Six Fun Ways to Amp Up Your Creativity

Feeling like you’re in a creative rut when it comes to brainstorming new ideas for your next novel or short story? Have you been staring at a blank screen for fifteen minutes, struggling to come up with a fresh and unique story concept? It may be time to think outside the box, to shake up your typical way of generating new ideas by exploring different brainstorming techniques that may be foreign to you. Here are six innovative ways which may unlock your imagination and get new ideas flowing.

Time Travel – Play with Chronology

Why not try experimenting with non-linear storytelling as a different way to shake up your story? Not every narrative has to move through time in a lock-step from past to present to future. What if you started your novel with the climax and worked your way back in time to reveal how the characters reached that point? Little Fires Everywhere by Celeste Ng used this technique to great effect, showing the aftermath of a dysfunctional family unit and then whipping us back to the beginning to show us step-by-step how their story evolved.

Dream Journaling

Keep a journal by your nightstand and jot down any particularly vivid or interesting dreams you have over the course of a few weeks. Though the elements of your dream may not make logical sense, portions of the action or even just the emotions you feel upon waking can often tap into your subconscious brain and offer unique and creative elements to add to your story. Why not involve the whole family in a game of sharing their dreams at the breakfast table? You might be amazed at the creative imagery your grade schoolers can conjure.

Random Word Generator

Do a search online for a random word generator and note down interesting or unique words. Then take ten minutes to brainstorm five different story ideas that would incorporate that word. For example, you might choose “aardvark,” which could lead to stories about a field trip to the zoo, or a safari adventure in Africa, or a boy who had a pet aardvark, or a planet where the inhabitants were aardvarks, or a Scrabble game where the underdog used the word “aardvark” to win the game. From there, let your creative brain take over and see where it takes you.

Object Association – Symbols

Objects often have strong associations or meaning far beyond their surface characteristics. A faded handkerchief may conjure up memories of your beloved grandmother; a dog collar sets loose fantasies about the puppy your parents never let you have. Choose an object in your home and see how many associations you can come up with, then write a short paragraph or flash piece about each.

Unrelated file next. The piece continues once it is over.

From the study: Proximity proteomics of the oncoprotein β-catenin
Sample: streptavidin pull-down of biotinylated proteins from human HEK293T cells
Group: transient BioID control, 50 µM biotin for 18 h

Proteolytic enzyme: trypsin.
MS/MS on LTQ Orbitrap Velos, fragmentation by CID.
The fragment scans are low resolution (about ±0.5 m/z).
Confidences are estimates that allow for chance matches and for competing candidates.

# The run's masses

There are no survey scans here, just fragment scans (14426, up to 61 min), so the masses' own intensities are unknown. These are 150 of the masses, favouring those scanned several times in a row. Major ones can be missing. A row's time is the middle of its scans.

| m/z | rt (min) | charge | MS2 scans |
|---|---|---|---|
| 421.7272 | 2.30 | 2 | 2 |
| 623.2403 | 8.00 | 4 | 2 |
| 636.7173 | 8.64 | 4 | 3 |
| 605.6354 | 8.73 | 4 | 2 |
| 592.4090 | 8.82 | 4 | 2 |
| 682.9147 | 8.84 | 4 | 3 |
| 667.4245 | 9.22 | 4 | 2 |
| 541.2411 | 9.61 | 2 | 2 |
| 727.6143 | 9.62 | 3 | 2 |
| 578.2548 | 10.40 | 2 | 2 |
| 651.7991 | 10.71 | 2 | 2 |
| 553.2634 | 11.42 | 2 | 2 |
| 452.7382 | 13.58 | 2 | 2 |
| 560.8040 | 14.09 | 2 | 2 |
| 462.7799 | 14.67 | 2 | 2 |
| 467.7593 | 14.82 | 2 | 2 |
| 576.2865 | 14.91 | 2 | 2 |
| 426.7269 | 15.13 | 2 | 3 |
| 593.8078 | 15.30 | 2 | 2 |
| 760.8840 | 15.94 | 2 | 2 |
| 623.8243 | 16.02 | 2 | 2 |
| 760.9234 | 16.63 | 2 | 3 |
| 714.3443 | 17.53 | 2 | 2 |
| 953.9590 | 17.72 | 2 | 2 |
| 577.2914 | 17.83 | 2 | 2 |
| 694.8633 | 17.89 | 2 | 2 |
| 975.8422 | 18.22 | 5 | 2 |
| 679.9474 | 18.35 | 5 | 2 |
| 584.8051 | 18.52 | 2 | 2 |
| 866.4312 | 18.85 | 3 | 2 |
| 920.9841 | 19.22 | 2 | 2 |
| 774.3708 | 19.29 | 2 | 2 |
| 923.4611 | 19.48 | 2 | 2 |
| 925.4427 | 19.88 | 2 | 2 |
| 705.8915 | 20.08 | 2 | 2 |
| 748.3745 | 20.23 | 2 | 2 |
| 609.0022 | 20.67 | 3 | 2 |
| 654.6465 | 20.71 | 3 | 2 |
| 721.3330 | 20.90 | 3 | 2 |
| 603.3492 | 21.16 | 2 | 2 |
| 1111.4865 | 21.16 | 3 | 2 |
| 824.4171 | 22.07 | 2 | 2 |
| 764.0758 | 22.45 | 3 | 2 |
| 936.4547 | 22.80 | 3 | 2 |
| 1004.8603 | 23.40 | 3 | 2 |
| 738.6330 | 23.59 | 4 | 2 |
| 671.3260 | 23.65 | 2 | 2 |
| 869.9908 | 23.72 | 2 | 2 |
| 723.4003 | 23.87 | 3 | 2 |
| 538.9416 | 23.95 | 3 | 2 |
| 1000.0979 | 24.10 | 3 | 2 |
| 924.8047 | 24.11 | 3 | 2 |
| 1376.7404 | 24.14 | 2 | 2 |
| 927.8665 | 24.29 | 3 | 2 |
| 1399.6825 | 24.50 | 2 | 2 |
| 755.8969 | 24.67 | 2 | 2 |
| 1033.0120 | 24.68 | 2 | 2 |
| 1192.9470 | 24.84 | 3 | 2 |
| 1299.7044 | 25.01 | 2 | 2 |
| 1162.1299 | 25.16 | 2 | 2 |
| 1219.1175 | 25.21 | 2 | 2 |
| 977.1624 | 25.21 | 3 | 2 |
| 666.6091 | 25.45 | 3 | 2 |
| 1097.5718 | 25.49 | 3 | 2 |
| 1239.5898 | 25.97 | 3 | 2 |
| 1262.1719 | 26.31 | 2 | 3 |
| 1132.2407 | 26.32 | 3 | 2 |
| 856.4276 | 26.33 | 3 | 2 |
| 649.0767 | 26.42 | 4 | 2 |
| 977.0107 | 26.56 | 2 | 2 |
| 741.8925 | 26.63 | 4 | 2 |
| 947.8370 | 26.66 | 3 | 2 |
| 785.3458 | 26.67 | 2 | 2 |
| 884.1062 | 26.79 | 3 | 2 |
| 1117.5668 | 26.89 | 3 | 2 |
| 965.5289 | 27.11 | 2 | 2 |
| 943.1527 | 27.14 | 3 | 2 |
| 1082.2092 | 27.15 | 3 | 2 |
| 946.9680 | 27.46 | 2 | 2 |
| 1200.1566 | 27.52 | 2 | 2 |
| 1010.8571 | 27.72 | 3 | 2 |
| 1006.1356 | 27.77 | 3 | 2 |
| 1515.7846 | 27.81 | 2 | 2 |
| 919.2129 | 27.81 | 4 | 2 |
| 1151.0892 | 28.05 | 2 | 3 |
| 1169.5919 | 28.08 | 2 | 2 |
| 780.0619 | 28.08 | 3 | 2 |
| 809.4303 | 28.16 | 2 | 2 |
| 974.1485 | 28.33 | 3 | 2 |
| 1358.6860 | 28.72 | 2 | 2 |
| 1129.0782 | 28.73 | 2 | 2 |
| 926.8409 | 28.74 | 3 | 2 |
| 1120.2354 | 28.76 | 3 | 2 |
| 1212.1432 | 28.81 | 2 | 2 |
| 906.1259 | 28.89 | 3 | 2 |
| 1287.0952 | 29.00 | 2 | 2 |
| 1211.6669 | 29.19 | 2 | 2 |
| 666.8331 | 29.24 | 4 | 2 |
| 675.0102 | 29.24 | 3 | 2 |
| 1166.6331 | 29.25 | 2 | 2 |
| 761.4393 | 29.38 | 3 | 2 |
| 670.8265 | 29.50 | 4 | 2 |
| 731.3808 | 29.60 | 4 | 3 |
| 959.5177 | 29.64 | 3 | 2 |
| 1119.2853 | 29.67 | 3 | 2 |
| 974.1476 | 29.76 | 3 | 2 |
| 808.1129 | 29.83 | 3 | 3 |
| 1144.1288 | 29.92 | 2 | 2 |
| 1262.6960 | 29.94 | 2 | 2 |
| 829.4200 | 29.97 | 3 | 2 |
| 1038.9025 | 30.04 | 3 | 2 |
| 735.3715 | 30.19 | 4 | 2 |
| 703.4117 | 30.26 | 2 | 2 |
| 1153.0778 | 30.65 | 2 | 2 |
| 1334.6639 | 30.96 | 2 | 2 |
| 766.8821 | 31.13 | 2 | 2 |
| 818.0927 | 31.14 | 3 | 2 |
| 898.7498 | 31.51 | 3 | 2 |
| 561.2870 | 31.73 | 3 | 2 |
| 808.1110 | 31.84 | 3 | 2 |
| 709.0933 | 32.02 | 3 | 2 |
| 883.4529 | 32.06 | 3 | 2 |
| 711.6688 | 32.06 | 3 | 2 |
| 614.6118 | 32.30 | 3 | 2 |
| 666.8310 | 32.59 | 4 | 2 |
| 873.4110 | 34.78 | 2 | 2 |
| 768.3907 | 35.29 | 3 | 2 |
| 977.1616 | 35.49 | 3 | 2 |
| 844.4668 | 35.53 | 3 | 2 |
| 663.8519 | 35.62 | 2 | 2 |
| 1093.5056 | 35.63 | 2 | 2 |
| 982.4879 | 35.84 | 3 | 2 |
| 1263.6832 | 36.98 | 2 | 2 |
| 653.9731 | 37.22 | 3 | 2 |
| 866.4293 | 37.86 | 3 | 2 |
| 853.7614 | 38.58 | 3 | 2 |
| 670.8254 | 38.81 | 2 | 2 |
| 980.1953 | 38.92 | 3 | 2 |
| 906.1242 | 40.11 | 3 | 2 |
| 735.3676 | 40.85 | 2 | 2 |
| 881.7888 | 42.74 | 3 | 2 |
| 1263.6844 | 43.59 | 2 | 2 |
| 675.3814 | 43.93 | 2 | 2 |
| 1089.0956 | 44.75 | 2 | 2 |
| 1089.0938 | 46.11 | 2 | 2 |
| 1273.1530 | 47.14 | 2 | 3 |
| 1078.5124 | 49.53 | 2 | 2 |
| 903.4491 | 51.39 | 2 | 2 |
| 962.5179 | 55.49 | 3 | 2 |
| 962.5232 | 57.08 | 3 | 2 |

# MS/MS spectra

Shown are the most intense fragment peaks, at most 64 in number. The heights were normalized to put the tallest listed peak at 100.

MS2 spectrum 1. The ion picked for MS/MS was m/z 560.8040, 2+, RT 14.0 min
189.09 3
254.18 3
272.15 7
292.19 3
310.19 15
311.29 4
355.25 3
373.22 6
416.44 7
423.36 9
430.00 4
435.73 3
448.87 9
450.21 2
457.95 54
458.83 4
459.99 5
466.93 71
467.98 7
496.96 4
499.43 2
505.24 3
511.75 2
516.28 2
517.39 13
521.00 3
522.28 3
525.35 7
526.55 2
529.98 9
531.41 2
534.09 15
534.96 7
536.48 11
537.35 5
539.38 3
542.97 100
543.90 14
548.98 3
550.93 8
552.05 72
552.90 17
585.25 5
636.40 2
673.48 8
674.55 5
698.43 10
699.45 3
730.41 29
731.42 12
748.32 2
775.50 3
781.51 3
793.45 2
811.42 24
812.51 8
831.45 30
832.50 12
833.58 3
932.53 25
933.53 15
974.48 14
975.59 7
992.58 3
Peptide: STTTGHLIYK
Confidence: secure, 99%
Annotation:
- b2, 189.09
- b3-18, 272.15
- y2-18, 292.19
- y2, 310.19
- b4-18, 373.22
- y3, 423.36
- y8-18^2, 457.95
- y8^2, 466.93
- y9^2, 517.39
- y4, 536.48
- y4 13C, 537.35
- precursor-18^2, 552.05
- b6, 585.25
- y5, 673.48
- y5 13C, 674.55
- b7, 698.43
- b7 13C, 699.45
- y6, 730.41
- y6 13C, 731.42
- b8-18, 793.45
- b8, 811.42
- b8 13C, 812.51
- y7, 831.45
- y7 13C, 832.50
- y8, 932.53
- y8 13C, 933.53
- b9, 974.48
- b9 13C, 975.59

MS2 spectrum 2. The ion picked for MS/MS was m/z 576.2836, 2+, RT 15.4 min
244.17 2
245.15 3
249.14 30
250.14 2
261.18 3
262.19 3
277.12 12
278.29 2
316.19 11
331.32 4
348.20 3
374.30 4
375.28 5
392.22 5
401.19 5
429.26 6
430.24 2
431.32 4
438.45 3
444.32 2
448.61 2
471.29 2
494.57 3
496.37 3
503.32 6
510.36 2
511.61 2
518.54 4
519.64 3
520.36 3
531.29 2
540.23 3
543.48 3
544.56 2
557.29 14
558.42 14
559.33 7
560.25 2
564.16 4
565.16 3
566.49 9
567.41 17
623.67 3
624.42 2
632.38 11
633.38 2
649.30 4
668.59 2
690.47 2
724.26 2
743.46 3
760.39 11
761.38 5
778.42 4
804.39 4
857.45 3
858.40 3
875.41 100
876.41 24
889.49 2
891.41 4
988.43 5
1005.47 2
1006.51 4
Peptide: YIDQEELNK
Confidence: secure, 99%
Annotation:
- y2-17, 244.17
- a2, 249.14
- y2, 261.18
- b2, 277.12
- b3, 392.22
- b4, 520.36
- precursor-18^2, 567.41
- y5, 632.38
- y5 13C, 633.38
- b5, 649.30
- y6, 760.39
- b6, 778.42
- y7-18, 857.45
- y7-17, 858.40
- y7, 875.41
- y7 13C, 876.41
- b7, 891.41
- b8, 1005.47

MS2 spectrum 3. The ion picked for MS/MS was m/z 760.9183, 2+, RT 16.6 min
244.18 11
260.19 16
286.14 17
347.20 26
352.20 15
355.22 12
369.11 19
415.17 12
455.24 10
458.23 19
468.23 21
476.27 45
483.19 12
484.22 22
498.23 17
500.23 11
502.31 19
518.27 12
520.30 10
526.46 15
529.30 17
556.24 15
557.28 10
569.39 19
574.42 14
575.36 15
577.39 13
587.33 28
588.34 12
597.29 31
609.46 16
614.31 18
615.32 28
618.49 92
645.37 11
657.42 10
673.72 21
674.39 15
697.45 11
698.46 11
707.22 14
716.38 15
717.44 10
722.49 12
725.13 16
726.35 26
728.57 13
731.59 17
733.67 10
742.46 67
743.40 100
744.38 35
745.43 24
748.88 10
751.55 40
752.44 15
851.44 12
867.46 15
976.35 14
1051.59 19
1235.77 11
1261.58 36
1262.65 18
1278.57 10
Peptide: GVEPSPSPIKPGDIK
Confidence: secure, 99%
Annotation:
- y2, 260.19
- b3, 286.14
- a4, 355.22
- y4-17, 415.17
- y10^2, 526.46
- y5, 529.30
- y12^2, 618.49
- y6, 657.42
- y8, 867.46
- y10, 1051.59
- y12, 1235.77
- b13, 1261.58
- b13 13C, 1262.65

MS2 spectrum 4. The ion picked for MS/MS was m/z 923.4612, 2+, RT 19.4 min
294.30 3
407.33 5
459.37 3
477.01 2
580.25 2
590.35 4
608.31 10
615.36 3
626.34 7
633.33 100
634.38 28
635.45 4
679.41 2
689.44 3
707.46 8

Mashups – Combining Different Genres

A common technique in Hollywood is to mix two well-known genres together to form a new, unique idea. For example, my own debut was marketed as The Devil Wears Prada meets All the President’s Menimplying a mentor/mentee relationship with political intrigue elements. Pair Romance with Time Travel and you get Outlander. Mash up Comedy with Religion and voila, it’s The Life of BrianPut slips of paper with famous movies in a hat and pull two out – what would Chinatown look like if you paired it with LaLa Land?

Location Scouting

Brainstorm unusual or unexpected settings for your story, such as a floating island in the sky, an abandoned gold mine, or a naval base near the Arctic Circle. Use Google Maps or Instagram posts to explore different countries or environments that aren’t familiar to you and imagine setting your current story in those places instead. How would your story be different if it was set in the Old West? In Mandarin China? In Elizabethan England or modern-day Alaska?

Remember, brainstorming is all about letting your mind come out to play. It doesn’t follow rules and isn’t limited to traditional methods of storytelling. By thinking outside the box and trying unconventional approaches you can unlock new areas of your brain and unleash your subconscious in ways you’ve never dreamed of. The only rule of thumb is to have fun with it. If one technique doesn’t stimulate your thinking, move on to another. It’s all about finding what works best for you and your story and what will help capture the imagination of your potential readers.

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